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-   -   New Plumbing under slab (http://www.houserepairtalk.com/f33/new-plumbing-under-slab-825/)

Mudball 06-05-2006 07:22 PM

New Plumbing under slab
 
Im getting ready to put some plumbing (drain) down for the house before more backfill and then slab is poured. I guess Im suppose to have around .25" drop per foot. Well I have almost 60' from start to septic and the current grade is roughly .40" to .45" per foot. Why would this not be acceptable ? Im asking because the ground below in the house is very hard chert. We currently have a septic system we have been living on now for about 9 years and the drop in it is somewhere between 5 to 10 feet difference:eek: for about the same 60 foot length and we have never had any problems. So if I didnt measure right and my fall for the new house septic drain was close to 1/2" drop per foot then would it still work just fine ?
Thanks

asbestos 06-06-2006 02:01 AM

I would make sure this won't be a problem because it will be a whole Costco sized jar of Ibuprophin if you have trouble with it. chert is hard - concrete is harder. try the UPC

Daryl in Nanoose 06-06-2006 07:17 AM

My calculations show .25" x 60 ' = 15 feet. If I were you I would double check your measurements and make sure you follow the .25" per foot drop rule because you can't change it later.

glennjanie 06-06-2006 09:07 AM

OK its time for a lesson from the old master:
First the fall on plumbing drains should be at least 1/8" per foot and a maximum of 1/4" per foot. You say the drain is 60' long; 60'X1/4"=15" total fall for the drain. The reason for the min/max fall per foot is to keep the solids moving without the water running off and leaving solids behind. This was determined by extensive testing by old timers. In hard ground you can put your drain rather shallow under the slab keeping a proper fall; then, when you get outside the building line, put in a test tee and drop on a 45 degree angle so you will have 18" of cover over the sewer and then carry your proper fall on down, using the backhoe (save your back).
For the shallow run in the building line, you may use wyes to join fixture drains to the building drain; otherwise, if you use tees they must be laid on their backs or no more than a 45 degree angle, never lay a tee on its side. That gets you to digging too deep in the hard ground by hand.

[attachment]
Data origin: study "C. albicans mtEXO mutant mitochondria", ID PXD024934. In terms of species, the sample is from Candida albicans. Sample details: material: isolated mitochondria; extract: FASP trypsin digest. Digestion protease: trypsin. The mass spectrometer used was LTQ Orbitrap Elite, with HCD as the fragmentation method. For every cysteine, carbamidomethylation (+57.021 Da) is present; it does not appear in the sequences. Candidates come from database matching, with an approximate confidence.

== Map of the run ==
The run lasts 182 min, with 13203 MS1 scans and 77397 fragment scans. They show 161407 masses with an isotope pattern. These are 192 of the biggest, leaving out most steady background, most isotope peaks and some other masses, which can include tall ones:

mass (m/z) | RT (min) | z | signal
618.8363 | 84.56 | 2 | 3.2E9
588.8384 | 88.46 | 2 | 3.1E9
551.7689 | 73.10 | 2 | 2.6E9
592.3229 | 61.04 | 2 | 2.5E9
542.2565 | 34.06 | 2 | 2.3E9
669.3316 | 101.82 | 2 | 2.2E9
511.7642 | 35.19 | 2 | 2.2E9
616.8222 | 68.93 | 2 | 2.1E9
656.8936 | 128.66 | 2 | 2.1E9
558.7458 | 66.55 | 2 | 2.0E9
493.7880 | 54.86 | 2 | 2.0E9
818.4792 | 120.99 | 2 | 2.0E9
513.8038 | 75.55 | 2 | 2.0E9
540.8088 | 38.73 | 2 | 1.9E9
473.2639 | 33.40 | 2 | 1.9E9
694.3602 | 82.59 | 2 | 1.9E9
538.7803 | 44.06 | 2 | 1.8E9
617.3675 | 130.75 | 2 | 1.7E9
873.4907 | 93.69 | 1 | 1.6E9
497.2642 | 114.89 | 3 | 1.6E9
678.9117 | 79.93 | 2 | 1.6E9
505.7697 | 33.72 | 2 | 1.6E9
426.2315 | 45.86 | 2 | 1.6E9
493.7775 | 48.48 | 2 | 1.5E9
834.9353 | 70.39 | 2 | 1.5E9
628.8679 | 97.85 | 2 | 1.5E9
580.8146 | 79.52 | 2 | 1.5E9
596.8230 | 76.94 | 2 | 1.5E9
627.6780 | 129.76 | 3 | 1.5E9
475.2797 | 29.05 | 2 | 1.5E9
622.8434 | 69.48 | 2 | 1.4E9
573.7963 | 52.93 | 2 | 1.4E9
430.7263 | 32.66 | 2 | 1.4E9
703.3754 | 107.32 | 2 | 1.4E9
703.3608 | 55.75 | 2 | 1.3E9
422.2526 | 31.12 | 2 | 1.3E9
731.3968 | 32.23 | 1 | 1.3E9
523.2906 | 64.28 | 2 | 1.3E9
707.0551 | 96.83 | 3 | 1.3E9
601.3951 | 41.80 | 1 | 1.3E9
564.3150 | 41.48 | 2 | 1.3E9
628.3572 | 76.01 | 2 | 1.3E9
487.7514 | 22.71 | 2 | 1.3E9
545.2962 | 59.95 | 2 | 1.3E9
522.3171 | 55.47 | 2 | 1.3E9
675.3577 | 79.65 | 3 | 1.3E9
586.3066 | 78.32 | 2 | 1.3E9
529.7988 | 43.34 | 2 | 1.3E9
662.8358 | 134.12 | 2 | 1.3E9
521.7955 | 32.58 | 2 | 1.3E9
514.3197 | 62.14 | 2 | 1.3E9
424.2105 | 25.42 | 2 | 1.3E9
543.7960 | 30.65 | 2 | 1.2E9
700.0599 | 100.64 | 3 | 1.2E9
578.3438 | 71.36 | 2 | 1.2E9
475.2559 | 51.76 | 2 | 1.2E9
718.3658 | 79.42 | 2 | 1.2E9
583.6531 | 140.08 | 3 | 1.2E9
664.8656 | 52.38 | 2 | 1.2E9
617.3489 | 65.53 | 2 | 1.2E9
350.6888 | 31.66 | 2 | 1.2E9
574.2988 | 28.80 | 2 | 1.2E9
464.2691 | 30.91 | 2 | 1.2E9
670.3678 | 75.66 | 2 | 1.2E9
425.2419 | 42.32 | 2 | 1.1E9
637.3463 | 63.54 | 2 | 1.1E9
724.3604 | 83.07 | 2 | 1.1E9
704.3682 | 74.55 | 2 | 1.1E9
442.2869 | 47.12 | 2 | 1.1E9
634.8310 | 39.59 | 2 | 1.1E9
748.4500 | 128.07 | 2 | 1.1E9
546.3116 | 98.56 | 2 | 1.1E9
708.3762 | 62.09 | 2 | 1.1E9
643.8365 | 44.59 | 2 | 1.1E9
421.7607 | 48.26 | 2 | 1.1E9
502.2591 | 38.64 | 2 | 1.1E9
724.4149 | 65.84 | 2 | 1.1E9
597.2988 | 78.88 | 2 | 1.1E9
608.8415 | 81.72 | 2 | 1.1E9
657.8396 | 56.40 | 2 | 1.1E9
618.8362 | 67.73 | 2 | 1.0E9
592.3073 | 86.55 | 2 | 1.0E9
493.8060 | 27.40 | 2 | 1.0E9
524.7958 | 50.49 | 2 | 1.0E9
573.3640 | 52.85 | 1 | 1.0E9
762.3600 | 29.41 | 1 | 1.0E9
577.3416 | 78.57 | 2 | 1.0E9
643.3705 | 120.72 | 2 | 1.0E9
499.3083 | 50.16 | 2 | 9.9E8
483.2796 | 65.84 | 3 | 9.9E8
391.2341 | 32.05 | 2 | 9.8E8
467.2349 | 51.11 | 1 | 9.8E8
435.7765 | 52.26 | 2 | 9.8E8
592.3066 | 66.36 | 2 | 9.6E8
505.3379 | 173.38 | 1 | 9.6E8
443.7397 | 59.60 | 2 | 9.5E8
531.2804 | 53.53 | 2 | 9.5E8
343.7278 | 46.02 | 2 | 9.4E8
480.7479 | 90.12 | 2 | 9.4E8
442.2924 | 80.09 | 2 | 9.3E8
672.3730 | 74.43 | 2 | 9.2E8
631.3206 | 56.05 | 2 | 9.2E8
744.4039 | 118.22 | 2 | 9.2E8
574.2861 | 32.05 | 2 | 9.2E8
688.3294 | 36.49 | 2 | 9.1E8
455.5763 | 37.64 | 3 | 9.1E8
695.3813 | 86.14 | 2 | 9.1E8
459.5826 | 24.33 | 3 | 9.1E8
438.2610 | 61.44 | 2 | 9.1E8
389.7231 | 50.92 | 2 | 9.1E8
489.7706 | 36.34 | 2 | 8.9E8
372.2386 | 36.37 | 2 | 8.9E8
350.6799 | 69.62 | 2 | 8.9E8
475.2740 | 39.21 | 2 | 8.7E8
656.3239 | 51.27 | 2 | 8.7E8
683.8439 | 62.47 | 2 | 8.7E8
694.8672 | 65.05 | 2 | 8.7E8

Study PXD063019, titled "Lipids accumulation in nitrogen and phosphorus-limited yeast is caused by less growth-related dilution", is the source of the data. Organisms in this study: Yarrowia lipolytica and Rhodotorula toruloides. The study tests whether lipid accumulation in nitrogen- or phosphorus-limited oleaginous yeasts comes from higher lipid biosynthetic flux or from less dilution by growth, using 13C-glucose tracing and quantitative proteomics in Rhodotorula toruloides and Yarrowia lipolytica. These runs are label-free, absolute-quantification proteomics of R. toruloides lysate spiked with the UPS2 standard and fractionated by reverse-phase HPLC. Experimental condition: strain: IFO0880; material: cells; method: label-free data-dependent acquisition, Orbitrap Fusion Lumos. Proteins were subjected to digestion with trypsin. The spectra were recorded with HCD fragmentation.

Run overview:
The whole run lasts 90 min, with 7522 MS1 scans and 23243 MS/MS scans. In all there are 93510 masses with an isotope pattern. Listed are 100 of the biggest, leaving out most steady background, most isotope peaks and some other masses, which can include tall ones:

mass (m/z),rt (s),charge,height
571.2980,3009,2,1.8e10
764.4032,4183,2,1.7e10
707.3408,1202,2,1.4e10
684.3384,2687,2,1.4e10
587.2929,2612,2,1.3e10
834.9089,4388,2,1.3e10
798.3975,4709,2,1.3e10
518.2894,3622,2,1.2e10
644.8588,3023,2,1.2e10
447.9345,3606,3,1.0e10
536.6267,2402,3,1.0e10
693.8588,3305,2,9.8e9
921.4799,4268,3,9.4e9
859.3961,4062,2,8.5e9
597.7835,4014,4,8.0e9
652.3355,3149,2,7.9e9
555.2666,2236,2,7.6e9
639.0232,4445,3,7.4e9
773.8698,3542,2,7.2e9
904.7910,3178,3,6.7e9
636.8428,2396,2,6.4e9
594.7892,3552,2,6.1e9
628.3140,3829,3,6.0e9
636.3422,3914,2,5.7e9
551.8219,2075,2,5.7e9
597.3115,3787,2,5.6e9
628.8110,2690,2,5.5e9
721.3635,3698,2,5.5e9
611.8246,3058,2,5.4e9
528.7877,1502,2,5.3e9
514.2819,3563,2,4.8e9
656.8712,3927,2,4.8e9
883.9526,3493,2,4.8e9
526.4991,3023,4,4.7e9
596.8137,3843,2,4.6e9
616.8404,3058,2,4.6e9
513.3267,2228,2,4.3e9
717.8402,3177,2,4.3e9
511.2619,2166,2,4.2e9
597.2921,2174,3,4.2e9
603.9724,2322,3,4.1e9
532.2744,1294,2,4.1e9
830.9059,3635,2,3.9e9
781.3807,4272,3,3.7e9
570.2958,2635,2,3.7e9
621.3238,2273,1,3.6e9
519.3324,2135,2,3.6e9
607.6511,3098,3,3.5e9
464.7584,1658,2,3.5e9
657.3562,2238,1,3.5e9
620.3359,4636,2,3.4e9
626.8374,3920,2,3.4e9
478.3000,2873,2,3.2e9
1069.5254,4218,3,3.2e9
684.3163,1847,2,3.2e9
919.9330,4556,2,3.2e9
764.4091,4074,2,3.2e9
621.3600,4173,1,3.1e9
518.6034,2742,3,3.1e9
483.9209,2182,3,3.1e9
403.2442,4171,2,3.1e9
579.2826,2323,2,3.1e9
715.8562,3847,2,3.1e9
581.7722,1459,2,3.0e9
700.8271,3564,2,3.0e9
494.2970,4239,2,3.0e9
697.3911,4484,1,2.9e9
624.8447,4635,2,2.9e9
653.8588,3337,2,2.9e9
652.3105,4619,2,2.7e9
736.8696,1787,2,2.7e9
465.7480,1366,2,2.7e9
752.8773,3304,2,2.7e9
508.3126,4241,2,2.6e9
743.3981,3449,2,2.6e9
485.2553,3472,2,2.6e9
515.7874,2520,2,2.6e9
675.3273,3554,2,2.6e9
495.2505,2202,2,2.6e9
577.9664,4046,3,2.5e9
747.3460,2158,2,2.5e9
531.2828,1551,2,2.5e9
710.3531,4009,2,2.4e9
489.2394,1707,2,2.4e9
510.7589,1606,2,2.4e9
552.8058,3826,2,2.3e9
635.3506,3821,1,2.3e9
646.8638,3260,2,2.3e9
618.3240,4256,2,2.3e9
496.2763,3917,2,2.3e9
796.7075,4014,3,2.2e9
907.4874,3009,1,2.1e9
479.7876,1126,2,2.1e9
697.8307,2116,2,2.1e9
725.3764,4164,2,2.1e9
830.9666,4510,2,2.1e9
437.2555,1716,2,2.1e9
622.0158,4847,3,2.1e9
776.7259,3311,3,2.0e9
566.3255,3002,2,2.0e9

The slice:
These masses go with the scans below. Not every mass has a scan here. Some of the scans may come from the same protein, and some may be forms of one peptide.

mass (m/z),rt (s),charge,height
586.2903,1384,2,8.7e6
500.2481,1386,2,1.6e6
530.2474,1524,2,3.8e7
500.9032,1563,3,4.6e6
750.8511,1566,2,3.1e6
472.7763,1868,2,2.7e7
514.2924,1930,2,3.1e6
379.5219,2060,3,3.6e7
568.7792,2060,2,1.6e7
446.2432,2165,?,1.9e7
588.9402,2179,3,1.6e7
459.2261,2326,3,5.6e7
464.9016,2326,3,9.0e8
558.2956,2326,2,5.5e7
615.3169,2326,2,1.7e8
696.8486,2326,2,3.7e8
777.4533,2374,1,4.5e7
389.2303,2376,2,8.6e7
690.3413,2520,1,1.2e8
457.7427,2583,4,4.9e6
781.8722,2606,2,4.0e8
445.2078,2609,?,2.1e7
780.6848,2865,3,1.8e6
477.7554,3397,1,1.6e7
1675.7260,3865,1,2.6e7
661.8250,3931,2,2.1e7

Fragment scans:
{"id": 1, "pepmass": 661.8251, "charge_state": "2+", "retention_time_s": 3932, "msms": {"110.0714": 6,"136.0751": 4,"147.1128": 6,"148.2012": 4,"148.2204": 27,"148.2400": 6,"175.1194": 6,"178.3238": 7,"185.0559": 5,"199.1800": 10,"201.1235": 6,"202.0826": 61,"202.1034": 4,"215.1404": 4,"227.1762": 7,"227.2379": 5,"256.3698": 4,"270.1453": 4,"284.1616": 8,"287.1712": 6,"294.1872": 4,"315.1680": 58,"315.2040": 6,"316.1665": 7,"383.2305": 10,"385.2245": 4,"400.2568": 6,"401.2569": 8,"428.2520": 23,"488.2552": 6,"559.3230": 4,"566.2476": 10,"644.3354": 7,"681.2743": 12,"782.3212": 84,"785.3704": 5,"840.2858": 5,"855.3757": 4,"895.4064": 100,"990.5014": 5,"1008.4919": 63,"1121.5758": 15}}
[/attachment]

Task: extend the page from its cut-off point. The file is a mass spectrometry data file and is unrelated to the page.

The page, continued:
Glenn

manhattan42 06-07-2006 06:38 AM

Disagreed.

Plumbing codes set only minimum pipe slopes with pipe diameters of 2" or less requiring slopes of at least 1/4" per foot of run and pipes of diamters greater than 2" requiring slopes of at least 1/8" per foot of run.

There is no maximum slope of drain pipe and never has been and the myth of water separating from the solids is completely untrue.

Otherwise vertical waste stacks would not work.



Anything less than the 1/4" or 1/8" slopes mentioned does not produce enough of a "scouring velocity" to move solids. It is when pipe slopes are too shallow that liquids separate from solids, not when they are too 'steep'.

1/8" per foot is acceptable slope for any plumbing code for building sewers.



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Backfilling of sewer lines is regulated by plumbing codes, most require a 6-12" layer of sand to be laid in the trench first, then the pipe covered to a depth of at least 12" with clean fill free from rock and debris.

Successive backfilling of the trench usually must be done in 6-12" intervals and tamped before additonal layers of fill can be added in the same sequence of filling and tamping.

Call your local plumbing code office for details on what will be required and inspected in your code jurisdiction, minimum depths for sewer line placement, and everything else related to this process.

It is the only accurate information you will receive.

Mudball 06-07-2006 06:46 PM

Thank you all for your help and information.
It is very much appreciated:)

inspectorD 06-07-2006 07:44 PM

Plumbing is all a bunch of &$$*
 
Interesting ain't it?
One more thing to include is before you poor your slab of concrete, make sure your plumbing which pokes up through the concrete is wrapped so it does not later move with the concrete.
As water goes through the pipe and things settle the pipe if connected to the 'crete can break the plastic if it does not have a sleeve type of separation, your plumbing supply house will have this material,not the big box.
Good luck ....wear your muckin boots.:D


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